My friend Monica tells me she loves that I take pictures of the food when I travel. Well...yeah. Though the fact that she mentions it reminds me that not everyone does this. Sadly. (If you need some encouragement, aside from a lovely visual record of memorable meals, consider this incentive: The manager may think you’re a food reporter and be kinder to you, filling your water glass with greater frequency.) My lunch this day was at Momofuku, the always excellent noodle bar on 1st Avenue at E. 10th Street. I enjoyed (and photographed) their acclaimed steamed pork buns (an oval of light dough wrapped over pork belly with hoisin sauce and cucumber slices) and the Momofuku ramen (a perfect bowl of thin wheat noodles in broth with sliced fish cake, shredded pork, some greens, more pork belly, sheets of dried seaweed and a lightly poached egg.) Just what I needed. Then, heading back to the West Side along 10th Street, I finally stopped for some ice cream at Sundaes and Cones (between 3rd and 4th Avenues), a place whose curious and inventive flavors I’ve long admired -- green tea, corn, taro, mango, red bean...in addition to their takes on basic flavors you’d expect in an ice cream shop. My selection: sesame. Made from toasted black sesame seeds, this rich, flecked, gray treat was a terrific way to end an extraordinary meal.

March 1, 2017

Kadiköy, Istanbul. June, 2007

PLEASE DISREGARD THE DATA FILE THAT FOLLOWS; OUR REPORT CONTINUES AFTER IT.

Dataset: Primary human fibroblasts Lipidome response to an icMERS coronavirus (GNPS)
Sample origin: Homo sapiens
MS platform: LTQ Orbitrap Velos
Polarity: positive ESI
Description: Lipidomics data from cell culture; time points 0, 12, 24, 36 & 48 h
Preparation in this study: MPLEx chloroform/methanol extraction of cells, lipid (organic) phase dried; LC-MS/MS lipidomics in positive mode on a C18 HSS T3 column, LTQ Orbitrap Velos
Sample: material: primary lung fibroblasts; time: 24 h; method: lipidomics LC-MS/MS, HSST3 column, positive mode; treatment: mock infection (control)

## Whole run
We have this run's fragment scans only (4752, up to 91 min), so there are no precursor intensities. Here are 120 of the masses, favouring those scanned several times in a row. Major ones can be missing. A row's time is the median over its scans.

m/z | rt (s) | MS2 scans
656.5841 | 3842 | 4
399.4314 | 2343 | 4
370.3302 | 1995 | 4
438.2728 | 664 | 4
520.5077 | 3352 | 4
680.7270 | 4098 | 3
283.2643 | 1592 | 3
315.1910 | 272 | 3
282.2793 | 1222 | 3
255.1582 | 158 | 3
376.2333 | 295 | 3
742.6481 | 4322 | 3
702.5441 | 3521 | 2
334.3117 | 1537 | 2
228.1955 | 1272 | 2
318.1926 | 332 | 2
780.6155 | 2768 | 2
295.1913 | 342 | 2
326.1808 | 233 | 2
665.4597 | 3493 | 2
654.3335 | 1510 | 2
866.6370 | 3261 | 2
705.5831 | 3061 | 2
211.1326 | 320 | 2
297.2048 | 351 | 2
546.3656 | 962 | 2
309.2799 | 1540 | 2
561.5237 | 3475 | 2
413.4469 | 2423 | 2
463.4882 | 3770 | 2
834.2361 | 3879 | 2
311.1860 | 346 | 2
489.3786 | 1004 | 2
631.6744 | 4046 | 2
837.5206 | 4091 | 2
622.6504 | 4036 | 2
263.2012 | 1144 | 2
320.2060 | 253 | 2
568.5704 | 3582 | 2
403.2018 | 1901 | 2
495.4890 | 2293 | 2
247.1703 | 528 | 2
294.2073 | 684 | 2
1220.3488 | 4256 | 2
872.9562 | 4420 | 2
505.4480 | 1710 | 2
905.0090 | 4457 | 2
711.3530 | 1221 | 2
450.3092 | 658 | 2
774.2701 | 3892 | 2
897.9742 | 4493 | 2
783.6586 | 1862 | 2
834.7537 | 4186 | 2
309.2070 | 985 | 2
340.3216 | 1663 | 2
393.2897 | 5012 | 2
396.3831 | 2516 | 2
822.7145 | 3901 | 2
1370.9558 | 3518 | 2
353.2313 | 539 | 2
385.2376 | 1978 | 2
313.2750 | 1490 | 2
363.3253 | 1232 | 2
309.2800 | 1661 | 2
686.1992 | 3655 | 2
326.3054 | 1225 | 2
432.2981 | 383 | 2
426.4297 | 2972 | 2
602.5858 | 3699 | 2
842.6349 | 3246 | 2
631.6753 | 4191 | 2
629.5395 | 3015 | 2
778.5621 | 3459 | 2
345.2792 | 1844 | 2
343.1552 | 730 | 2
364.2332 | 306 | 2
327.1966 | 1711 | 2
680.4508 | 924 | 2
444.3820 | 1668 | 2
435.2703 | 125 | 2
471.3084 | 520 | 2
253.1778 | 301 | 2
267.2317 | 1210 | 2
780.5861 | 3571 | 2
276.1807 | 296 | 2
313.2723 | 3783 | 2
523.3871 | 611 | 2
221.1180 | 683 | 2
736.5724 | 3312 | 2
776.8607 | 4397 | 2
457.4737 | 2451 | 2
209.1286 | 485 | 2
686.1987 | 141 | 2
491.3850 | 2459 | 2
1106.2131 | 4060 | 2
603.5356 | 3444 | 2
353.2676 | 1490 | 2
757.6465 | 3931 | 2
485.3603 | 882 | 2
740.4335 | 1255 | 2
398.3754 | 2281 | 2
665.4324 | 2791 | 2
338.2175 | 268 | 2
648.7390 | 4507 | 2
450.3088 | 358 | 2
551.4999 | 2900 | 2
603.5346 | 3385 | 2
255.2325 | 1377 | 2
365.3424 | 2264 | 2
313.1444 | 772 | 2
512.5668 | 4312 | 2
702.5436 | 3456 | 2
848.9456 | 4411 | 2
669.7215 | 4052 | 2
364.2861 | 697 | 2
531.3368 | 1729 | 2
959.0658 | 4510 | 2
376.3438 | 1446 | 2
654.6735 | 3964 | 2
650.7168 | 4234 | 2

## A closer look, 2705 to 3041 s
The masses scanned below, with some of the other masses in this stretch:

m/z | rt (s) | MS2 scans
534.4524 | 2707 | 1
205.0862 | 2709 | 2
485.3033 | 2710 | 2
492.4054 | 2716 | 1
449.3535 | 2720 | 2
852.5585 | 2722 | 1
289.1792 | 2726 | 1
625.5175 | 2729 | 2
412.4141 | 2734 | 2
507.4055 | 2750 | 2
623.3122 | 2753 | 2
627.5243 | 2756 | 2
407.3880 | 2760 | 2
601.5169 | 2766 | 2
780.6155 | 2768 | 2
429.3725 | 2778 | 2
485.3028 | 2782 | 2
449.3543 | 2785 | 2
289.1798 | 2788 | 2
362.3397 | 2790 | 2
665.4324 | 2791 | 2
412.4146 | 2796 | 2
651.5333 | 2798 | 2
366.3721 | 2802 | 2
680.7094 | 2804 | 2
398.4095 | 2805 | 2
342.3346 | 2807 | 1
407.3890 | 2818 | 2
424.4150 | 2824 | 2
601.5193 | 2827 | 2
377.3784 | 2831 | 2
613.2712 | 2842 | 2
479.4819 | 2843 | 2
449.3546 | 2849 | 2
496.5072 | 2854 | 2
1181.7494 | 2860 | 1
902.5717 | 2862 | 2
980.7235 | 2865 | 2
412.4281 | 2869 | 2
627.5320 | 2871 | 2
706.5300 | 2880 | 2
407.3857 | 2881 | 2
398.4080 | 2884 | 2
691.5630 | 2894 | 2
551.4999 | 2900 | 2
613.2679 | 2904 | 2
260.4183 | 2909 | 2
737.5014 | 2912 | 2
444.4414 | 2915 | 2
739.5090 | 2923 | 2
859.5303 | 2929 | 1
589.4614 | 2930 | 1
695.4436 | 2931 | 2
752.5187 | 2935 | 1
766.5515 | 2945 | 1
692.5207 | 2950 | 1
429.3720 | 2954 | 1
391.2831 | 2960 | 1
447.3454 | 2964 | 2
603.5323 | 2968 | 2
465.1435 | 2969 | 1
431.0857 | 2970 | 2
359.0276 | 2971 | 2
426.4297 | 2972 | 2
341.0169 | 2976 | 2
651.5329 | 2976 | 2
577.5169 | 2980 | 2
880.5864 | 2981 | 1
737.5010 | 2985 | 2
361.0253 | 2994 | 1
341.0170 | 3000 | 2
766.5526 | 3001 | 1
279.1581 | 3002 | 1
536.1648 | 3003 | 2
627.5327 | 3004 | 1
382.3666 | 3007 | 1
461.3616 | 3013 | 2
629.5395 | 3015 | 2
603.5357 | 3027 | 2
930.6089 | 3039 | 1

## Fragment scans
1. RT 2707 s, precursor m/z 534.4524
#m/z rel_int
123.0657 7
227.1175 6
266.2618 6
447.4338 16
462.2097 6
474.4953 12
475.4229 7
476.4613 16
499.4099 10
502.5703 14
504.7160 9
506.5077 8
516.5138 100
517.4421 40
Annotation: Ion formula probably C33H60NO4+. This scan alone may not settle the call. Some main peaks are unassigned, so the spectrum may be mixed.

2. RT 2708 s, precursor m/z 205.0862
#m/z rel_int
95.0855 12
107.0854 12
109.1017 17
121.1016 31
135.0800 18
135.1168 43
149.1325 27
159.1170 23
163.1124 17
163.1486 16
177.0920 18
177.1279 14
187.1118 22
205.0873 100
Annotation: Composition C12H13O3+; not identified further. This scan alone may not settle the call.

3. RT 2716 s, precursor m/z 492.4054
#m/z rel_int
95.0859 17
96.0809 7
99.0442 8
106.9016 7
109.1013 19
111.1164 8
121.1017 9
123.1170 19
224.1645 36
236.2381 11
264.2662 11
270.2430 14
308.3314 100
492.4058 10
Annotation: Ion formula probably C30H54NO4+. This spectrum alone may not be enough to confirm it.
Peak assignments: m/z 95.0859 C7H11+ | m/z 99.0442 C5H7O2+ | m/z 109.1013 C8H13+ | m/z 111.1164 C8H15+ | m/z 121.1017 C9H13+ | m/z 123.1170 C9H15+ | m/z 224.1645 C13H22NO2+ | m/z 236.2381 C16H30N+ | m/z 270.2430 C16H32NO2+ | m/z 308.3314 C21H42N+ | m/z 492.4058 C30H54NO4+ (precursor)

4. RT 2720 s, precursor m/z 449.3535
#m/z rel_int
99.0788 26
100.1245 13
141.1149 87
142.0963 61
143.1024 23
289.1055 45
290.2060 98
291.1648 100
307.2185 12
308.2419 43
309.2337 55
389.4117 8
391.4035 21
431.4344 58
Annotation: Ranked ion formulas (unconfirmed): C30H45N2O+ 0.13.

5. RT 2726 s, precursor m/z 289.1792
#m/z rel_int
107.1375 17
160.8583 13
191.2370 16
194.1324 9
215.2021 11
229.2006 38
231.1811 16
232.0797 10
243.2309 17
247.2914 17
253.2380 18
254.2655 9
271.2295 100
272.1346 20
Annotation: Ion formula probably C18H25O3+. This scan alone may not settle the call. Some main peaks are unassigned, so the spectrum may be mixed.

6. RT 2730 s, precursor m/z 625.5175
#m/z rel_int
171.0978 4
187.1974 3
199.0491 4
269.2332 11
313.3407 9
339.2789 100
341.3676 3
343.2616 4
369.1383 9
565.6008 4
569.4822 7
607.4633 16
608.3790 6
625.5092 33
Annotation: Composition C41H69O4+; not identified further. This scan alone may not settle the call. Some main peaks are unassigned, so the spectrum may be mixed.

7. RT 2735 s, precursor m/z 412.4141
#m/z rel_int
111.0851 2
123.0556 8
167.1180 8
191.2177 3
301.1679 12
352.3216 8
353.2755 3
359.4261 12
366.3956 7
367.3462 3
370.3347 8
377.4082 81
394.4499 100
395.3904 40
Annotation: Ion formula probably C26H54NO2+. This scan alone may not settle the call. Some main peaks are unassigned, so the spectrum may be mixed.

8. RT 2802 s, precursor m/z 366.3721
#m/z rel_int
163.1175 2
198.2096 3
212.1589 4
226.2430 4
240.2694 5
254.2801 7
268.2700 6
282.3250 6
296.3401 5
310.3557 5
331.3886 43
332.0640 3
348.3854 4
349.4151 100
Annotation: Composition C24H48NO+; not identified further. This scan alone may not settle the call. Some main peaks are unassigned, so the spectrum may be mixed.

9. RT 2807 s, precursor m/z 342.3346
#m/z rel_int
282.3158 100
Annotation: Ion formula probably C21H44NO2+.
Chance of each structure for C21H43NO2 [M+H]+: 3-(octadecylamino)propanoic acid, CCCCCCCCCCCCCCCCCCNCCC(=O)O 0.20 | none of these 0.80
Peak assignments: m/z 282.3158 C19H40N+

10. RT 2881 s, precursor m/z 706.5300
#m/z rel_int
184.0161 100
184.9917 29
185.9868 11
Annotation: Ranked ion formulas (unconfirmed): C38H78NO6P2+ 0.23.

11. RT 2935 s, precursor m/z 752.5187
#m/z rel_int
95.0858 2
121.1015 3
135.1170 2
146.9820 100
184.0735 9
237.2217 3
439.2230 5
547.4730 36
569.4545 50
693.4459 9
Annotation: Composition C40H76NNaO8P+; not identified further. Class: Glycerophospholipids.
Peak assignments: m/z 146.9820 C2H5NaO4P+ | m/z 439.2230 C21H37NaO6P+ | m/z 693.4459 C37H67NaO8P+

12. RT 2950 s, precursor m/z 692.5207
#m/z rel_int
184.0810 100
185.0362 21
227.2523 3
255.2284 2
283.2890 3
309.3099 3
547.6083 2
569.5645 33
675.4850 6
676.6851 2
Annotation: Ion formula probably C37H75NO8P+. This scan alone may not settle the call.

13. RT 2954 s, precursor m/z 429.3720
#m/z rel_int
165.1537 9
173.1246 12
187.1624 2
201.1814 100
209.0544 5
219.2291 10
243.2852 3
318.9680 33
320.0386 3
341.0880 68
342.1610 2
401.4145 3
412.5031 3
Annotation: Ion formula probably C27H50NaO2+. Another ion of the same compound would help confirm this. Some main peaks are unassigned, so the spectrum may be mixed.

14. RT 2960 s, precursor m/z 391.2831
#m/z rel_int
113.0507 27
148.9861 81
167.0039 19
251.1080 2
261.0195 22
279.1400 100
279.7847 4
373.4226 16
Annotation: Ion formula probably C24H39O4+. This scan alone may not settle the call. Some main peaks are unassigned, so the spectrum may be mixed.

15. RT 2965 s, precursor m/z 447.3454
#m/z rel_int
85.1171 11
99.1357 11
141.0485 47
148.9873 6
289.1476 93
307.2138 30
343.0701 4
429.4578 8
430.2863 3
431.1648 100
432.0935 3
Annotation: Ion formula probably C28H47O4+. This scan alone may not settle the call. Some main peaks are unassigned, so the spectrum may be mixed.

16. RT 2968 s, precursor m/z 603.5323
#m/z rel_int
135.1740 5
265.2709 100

Why does the food in Istanbul taste so very, very good? Hint: fresh local ingredients, seen in all their abundant splendor at outdoor markets like this one. Local, ripe fruit. Honey. Vegetables to please even the pickiest Turkish chef. And greens? At Doğa Balik, a wonderful rooftop fish restaurant that we found in Cihangir (and ate at during a spectacular passing thunderstorm one night), their meze offerings include more than a dozen kinds of greens, prepared to show off the special distinctions of each. Those greens could easily have come from this woman at the Kadiköy market. Growing, gathering, cleaning, packing and transporting them by hand, she comes to the city from her country home twice a week with just about every kind of roughage imaginable, from exotic lettuces to omega-rich purslanes and everything in between. Plus some scallions, some figs, some tiny unripe pears for pickling -- this lady has a devoted following who will only buy their greens from her. Stewed, mixed with yogurt or eaten raw, many of her garden treasures haven’t yet found their way into the American food consciousness. But if history is any indication, they will.